Ed spent most of the summer of 2017 in a log cabin at the bottom of his parents’ garden. The windows were shut. The blinds were drawn. On the rare occasions Ed did leave the cabin, he wore ear defenders to block out any noise.
Ed’s older sisters had both left home and Ed’s sense of loss manifested itself in extreme anxiety and frustration. His parents built him a log cabin in the garden, hoping it would give him independence and a safe space. It didn’t quite work out as they’d planned. “He refused to come out,” says Sharon, Ed’s mum. “For nearly three years he was a recluse.”
One day, Ed took his parents by surprise. “He said, ‘Why am I still here when Stacey and Leanne have left?’” Sharon remembers.
The family started looking for supported accommodation, but it wasn’t easy. After the first place did not work out, Sharon thought that Ed would be put off by the idea, but when he was offered a bungalow and his own tenancy in Bicester with support, he was delighted.
“When we visited, he had this huge smile,” says Sharon. “He was opening all the cupboards and asking, ‘Is this all mine?’”
Sharon vividly remembers the first time she visited her son in his new home. “Straightaway he said, ‘Hello Mum, do you want a tea?’ It was lovely, as in the log cabin he never wanted to do anything.”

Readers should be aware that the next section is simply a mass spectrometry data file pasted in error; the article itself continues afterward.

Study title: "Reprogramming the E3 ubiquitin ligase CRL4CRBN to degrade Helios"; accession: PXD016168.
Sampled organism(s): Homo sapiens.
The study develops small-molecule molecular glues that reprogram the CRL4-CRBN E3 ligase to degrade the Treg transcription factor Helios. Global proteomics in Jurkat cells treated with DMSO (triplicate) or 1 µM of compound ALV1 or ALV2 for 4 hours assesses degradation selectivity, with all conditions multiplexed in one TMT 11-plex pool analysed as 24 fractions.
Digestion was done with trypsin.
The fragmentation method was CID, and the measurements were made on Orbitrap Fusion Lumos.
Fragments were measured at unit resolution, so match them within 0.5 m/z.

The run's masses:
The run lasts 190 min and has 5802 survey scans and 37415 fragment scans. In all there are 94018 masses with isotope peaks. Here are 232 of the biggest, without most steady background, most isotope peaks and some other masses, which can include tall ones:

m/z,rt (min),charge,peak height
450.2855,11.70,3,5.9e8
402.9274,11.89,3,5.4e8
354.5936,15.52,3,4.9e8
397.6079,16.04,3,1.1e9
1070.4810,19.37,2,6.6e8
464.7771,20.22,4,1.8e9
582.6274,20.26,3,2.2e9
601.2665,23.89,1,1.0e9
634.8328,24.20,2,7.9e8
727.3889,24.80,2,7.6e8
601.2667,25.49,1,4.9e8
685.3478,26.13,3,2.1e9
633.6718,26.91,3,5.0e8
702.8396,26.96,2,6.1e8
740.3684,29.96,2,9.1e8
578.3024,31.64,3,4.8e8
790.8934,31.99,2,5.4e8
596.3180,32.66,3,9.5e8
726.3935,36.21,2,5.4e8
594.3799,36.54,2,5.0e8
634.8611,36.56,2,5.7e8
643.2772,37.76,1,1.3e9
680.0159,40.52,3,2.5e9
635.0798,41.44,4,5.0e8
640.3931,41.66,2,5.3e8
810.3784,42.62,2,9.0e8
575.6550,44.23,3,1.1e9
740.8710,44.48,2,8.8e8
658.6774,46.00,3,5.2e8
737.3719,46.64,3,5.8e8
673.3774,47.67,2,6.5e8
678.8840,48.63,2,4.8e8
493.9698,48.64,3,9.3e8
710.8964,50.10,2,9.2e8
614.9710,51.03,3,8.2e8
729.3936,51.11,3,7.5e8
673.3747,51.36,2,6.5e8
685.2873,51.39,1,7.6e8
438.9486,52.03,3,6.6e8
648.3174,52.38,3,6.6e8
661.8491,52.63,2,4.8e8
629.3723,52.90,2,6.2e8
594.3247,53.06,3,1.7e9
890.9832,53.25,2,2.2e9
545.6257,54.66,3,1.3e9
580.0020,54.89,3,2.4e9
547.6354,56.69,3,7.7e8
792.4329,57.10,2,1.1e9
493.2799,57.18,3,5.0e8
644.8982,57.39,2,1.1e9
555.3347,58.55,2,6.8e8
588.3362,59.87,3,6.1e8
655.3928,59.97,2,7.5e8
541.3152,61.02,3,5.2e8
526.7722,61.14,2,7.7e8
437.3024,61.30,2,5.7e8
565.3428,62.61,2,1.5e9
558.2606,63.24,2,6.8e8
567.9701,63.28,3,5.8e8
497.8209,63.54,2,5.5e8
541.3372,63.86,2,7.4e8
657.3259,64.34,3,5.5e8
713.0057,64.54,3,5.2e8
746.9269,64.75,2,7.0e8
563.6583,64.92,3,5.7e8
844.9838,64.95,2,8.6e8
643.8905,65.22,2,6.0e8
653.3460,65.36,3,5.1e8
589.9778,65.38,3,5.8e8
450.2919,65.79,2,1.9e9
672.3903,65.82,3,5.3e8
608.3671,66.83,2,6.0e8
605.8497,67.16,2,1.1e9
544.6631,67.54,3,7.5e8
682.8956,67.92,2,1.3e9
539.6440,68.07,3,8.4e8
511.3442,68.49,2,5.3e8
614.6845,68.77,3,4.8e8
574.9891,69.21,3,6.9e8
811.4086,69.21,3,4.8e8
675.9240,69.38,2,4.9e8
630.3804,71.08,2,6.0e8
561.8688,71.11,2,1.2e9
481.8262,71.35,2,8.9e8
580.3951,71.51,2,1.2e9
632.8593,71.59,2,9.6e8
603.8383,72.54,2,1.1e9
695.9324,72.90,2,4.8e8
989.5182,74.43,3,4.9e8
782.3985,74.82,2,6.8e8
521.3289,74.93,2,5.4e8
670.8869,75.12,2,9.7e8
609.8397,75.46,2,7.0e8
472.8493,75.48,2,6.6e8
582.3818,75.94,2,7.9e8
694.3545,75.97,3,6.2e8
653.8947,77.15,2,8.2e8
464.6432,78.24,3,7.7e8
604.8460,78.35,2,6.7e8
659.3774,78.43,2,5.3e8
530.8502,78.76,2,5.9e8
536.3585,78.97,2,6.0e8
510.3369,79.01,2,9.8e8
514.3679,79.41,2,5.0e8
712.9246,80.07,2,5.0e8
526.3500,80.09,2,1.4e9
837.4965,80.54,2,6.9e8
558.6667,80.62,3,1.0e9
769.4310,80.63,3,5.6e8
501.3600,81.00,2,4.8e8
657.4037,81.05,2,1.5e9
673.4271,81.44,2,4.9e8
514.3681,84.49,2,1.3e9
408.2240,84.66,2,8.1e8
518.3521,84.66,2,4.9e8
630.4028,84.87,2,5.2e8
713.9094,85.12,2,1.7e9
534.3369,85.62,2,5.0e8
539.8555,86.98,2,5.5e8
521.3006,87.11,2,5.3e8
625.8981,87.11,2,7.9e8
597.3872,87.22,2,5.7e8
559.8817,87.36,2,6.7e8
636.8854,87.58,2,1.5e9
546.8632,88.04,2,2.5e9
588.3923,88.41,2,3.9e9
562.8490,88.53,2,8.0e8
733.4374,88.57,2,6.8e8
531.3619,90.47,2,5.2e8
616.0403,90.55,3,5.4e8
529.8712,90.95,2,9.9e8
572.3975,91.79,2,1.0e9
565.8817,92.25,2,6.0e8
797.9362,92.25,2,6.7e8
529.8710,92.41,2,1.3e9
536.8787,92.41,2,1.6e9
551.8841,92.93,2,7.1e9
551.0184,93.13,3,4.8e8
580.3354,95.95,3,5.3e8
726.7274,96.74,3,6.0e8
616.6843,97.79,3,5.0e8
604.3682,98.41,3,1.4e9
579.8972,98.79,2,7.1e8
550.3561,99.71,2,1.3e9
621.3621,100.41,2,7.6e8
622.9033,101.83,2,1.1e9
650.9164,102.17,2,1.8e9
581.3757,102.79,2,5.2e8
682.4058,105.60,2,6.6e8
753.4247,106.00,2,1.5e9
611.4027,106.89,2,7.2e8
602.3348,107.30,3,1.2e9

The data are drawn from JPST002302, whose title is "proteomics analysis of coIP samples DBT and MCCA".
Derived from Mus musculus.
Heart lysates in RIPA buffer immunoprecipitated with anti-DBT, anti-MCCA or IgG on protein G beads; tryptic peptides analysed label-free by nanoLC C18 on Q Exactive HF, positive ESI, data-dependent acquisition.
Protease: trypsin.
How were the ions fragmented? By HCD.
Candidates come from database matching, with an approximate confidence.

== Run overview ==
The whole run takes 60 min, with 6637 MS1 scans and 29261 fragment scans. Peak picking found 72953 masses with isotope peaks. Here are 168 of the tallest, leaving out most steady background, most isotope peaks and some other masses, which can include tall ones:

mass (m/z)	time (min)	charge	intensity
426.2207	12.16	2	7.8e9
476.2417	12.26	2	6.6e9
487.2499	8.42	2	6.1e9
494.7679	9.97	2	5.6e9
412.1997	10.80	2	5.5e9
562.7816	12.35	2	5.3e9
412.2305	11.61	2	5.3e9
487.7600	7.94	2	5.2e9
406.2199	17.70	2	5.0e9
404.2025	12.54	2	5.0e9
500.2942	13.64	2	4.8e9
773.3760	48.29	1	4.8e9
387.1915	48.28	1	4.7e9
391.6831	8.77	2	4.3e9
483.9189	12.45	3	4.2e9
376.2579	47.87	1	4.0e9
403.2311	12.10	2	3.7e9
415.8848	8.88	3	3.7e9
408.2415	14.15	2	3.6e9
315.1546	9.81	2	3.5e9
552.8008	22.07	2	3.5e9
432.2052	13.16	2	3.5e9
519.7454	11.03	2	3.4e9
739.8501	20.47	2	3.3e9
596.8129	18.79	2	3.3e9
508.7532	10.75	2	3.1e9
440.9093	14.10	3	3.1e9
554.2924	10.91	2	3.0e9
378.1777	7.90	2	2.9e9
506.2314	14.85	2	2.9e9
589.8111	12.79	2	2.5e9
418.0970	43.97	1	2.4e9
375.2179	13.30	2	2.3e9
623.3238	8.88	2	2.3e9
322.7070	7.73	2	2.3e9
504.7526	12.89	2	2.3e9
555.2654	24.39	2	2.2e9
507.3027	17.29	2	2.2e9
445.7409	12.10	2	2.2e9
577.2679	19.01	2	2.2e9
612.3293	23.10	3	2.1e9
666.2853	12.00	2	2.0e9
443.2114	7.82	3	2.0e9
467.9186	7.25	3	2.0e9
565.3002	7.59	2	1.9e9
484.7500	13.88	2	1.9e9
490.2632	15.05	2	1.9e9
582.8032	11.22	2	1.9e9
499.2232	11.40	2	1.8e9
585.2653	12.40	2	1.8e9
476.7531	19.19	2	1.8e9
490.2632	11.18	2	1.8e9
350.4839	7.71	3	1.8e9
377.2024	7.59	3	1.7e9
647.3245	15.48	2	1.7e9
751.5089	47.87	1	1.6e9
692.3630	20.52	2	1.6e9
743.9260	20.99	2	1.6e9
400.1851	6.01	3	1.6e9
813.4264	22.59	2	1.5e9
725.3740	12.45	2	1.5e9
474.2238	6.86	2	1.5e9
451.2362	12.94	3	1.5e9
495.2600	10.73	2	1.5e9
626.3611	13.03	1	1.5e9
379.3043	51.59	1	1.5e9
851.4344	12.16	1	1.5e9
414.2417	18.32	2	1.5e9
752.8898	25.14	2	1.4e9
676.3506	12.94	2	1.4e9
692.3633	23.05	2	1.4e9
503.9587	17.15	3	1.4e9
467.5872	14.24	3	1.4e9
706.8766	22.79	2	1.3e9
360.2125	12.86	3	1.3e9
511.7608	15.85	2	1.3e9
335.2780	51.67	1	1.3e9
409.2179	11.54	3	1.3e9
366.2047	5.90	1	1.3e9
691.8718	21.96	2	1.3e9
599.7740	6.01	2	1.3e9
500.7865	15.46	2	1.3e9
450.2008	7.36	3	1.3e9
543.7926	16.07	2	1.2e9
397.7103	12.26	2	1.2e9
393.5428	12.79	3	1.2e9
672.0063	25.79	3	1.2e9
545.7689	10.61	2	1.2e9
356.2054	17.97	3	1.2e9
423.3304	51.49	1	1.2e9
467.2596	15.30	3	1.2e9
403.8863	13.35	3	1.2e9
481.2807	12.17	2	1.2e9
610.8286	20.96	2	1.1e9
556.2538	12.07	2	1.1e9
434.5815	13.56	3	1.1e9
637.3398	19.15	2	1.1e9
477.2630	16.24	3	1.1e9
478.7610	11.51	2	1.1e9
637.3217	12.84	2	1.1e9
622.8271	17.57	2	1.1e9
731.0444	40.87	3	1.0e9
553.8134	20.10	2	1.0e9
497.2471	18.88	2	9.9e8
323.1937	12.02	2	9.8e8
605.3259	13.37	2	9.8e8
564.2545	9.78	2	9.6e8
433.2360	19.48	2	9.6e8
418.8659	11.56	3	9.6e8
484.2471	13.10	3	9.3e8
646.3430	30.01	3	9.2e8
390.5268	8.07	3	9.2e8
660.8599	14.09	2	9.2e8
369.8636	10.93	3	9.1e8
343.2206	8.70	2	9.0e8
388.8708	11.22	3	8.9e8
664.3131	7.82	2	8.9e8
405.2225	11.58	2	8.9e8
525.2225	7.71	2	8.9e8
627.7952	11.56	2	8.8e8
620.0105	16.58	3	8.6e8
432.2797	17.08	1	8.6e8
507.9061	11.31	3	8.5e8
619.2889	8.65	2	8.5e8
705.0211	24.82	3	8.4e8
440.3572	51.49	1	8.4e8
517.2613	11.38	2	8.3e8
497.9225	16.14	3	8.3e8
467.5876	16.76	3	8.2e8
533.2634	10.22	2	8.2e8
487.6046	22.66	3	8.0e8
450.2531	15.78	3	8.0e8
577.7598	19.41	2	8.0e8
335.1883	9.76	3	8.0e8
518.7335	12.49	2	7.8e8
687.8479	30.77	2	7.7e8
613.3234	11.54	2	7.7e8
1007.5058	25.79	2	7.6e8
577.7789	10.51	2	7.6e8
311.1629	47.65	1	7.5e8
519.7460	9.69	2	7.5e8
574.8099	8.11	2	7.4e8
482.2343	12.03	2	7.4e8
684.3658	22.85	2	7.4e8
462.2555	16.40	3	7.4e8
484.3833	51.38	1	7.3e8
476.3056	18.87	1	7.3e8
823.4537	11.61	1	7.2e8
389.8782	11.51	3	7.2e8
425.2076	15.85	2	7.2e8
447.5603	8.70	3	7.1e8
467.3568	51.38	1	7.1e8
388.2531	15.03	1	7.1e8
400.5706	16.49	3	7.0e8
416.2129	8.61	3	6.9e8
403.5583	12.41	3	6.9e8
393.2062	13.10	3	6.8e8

The support team has helped Ed organise his week around the things he loves doing. They encouraged him to think about what skills he wanted to develop and together they decided to focus on his passion for woodwork.
They found a furniture restoration class on Fridays, and it’s really given Ed a chance to shine.
He’s a long way from the Ed in ear defenders who rarely left his cabin.
Things have improved for Sharon, too. Before Ed moved out, her life had become increasingly restricted to the house. Today, she can pop out knowing that Ed is getting the right support.
“It’s changed all our lives,” she says. “My daughter Leanne said to me, ‘It’s like having the old Ed back.’